Friday, 11 August 2017 | 19 Av, 5777
The great Israeli poet, Yehuda Amichai, was all too aware of the harshness and heaviness of life, and particularly life in Israel. In one of his many poems of Jerusalem he writes:
“At times Jerusalem is a city of knives
And even the hopes for peace are sharp enough to slice into
The harsh reality and they become dulled or broken.”
This week’s parasha, by contrast, could be said to present the lightness of being and the capacity for renewal while not underestimating the gravity of life.
The name of the Parasha (Ekev) conveys the power of the light touch: the word eikev as Rashi suggests is linked to a heel which tramples. Don’t trample on the laws, says Moshe, but tread carefully, treat all of the commandments with sensitivity. In other words cultivate a nimble gait, develop the lightest touch, and nudge the world gently.
There are far too many who approach the world with a crude disregard, who treat the environment with crass indifference, who use words as blunt instruments, who relate with aggression. The sabre-rattling from North Korea and President Trump reflect an attitude of aggressiveness rather than diplomacy. It’s always easier to talk war than to talk peace but one can talk gently while carrying a big stick. Being diplomatic isn’t being weak, it’s being smart.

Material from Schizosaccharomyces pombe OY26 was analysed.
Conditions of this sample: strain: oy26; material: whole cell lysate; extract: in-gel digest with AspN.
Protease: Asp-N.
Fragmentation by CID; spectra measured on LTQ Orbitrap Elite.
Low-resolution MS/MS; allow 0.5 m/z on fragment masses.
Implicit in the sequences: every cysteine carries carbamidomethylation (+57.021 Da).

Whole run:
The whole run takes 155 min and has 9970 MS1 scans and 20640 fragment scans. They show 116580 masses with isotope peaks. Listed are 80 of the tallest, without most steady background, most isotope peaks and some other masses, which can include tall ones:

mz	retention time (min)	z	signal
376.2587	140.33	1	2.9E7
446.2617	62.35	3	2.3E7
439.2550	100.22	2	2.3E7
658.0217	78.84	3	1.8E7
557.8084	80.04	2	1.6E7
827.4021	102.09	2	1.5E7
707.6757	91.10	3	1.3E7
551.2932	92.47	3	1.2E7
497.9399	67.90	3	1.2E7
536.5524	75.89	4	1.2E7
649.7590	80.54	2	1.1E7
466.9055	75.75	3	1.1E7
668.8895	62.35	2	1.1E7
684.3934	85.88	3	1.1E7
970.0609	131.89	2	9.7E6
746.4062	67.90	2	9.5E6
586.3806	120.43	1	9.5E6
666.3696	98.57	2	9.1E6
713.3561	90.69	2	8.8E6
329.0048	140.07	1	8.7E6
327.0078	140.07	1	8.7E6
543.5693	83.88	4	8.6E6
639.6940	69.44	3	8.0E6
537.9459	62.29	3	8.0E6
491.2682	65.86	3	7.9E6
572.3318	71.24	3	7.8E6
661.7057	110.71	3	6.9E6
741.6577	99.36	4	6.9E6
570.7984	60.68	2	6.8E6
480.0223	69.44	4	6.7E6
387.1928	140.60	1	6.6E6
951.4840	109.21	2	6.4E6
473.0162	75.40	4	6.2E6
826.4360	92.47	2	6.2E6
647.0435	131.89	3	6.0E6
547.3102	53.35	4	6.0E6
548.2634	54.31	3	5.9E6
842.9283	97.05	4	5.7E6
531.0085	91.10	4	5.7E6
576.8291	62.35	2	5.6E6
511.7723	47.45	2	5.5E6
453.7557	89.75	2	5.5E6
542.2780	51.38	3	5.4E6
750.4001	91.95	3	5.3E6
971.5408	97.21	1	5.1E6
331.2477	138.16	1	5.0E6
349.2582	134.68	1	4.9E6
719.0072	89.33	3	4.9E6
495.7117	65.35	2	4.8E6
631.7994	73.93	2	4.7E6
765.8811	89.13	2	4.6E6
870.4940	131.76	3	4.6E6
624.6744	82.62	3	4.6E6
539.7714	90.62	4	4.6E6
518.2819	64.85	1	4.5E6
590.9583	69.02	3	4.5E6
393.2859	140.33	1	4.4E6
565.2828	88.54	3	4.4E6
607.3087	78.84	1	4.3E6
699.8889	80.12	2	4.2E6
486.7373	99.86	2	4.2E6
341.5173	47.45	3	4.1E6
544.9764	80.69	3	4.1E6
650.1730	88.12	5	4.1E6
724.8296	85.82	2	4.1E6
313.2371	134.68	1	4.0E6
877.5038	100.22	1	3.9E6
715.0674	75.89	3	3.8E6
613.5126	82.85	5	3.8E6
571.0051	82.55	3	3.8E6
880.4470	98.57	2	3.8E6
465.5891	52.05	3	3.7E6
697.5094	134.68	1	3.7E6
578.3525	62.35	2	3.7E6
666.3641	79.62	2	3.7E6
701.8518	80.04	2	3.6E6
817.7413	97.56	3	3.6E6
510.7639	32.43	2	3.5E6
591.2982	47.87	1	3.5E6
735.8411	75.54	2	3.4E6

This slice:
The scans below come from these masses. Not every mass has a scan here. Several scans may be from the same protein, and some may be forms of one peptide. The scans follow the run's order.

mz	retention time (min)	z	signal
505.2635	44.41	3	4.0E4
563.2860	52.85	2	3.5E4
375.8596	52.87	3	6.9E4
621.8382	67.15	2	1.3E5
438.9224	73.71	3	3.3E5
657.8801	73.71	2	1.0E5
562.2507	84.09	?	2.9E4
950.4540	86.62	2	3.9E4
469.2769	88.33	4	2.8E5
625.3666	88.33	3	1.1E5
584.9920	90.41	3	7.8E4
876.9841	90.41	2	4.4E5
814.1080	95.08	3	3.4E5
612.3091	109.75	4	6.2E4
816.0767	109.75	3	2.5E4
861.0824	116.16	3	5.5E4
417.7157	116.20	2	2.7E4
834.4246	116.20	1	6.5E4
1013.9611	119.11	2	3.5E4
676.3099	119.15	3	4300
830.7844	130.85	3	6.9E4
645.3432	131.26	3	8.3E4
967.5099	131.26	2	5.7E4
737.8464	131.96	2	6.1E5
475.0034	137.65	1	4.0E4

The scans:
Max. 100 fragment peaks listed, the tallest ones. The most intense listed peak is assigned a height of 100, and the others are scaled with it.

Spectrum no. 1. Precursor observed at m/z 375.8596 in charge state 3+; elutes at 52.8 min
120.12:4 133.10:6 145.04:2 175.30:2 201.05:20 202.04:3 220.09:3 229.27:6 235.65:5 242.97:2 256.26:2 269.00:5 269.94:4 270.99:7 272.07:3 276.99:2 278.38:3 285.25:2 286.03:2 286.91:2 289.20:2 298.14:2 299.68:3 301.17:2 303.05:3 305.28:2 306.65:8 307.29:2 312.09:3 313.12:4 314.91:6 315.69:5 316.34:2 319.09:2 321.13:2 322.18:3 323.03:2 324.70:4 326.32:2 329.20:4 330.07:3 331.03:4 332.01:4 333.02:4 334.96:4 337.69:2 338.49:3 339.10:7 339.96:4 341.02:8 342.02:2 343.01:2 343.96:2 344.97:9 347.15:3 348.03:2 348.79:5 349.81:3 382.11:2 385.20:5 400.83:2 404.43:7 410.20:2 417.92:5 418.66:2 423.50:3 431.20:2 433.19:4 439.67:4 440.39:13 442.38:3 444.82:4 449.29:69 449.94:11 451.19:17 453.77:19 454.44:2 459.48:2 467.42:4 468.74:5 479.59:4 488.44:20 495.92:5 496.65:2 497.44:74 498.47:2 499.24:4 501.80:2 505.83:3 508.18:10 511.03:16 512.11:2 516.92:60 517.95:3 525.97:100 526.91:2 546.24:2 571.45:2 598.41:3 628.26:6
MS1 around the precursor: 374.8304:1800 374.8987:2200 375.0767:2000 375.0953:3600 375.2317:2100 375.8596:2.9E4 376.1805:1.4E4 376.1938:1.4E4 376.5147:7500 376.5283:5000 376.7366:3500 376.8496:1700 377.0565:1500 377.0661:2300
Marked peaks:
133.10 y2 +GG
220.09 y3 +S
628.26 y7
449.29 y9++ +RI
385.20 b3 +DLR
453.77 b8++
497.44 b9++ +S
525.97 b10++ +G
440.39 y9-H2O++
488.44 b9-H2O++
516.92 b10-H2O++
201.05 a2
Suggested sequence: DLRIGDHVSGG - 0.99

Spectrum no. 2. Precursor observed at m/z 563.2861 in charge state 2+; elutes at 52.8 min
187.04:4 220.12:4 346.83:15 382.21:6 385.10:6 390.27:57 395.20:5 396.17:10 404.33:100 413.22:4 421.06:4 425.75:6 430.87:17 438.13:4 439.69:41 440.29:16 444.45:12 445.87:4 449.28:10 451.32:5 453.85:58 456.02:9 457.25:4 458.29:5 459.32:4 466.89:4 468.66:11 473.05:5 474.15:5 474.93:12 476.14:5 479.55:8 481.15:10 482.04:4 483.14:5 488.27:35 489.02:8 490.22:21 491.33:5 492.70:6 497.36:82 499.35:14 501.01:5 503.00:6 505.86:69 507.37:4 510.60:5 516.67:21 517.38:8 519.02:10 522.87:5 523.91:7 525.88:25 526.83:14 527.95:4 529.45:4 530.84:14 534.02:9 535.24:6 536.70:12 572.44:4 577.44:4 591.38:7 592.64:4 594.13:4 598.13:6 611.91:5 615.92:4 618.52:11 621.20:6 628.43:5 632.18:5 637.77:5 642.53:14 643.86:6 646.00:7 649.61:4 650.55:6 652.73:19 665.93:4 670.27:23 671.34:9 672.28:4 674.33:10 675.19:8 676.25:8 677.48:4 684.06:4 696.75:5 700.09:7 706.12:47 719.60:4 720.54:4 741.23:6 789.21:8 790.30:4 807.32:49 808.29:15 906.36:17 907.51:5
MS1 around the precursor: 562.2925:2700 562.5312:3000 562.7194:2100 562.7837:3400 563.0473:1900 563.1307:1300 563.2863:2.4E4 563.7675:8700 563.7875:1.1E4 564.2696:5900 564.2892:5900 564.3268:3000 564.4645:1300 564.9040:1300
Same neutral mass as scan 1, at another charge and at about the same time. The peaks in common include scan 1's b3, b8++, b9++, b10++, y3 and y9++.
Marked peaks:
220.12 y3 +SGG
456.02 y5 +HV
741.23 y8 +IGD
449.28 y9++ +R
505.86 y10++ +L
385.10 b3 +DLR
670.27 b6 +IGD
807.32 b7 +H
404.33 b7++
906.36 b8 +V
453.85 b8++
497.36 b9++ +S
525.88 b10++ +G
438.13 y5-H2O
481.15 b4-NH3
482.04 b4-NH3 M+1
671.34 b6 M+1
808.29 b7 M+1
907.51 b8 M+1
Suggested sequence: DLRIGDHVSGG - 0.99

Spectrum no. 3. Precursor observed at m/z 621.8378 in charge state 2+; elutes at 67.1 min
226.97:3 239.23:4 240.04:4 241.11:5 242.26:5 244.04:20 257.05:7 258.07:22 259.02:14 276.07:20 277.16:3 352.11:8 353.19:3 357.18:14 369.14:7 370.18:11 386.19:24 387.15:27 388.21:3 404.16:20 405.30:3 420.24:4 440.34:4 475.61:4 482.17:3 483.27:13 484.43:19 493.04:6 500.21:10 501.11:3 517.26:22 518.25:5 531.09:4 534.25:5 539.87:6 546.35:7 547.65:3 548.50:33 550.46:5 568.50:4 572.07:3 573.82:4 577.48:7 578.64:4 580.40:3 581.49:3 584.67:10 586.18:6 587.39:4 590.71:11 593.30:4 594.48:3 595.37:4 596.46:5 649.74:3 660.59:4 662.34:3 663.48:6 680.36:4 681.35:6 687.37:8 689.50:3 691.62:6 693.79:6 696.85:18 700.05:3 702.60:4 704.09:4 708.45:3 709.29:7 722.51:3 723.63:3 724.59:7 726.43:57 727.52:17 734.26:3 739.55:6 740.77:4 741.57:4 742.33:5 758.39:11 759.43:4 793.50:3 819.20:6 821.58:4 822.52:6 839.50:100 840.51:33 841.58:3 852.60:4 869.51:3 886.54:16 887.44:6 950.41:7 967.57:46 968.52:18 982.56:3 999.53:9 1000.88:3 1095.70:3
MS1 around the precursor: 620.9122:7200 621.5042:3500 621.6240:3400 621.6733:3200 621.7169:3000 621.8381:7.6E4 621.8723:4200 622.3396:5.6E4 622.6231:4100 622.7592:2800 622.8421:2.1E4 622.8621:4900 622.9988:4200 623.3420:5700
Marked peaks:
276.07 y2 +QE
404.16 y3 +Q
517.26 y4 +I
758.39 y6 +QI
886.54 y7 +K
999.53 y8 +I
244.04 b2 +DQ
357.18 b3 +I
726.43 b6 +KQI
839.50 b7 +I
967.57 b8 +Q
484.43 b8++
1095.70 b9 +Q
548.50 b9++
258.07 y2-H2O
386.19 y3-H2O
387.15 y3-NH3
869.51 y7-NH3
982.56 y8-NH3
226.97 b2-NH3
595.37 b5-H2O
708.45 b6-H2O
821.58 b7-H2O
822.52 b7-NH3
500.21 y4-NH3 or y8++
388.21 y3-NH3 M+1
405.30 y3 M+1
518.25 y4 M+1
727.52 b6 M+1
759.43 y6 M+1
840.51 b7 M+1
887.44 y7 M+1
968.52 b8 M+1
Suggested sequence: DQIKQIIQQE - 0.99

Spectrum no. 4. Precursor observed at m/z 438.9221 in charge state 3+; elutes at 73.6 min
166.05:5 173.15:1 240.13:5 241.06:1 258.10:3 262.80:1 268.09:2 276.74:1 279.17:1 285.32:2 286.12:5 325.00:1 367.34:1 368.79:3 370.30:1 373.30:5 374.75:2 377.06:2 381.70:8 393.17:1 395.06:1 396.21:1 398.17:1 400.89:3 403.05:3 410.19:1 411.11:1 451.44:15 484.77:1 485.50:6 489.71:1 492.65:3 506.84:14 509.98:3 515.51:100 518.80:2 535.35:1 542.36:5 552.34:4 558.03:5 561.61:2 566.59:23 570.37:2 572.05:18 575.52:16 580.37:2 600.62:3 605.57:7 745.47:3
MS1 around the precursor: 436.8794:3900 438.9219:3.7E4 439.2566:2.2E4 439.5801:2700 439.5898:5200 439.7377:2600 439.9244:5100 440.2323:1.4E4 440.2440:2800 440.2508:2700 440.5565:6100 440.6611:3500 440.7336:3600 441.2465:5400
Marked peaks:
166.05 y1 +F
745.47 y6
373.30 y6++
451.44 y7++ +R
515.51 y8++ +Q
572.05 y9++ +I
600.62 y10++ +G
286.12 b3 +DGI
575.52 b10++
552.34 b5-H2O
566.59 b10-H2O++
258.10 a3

It’s also easy to use religion as a weapon of war rather than an instrument of peace. Islamic fundamentalism bears testimony to the enduring truth of Jonathan Swift’s acerbic comment that “we have just enough religion to make us hate one another but not enough to make us love one another.”
It’s not only the fanatics who use religion crudely. Thus in Jewish life it’s easy to use the words of Torah with harshness, to present the world of Torah and mitzvot as one heavy with threats and the fear of punishment. No wonder Rabbi Tzadok (Avot 4:7) would say: “Don’t make the Torah a spade with which to dig.”
The Parasha presents us with many examples of the value of lightness. To take one, the manna is the food of infinity; it reminds that an over- full and heavy stomach is unhealthy not only physically but also spiritually:
“He fed you with manna…to make you realize that man does not live by bread alone, but rather from all that comes out of G-d’s mouth” (Deut 8:5)
The Parasha also reminds us that while the land of Israel can be tough and uncompromising, it is also a good and benevolent place for the people of Israel.
Ekev reminds us to tread carefully with poise and balance (to be well-heeled!). In the words of WB Yeats “Tread softly because you tread on my dreams”.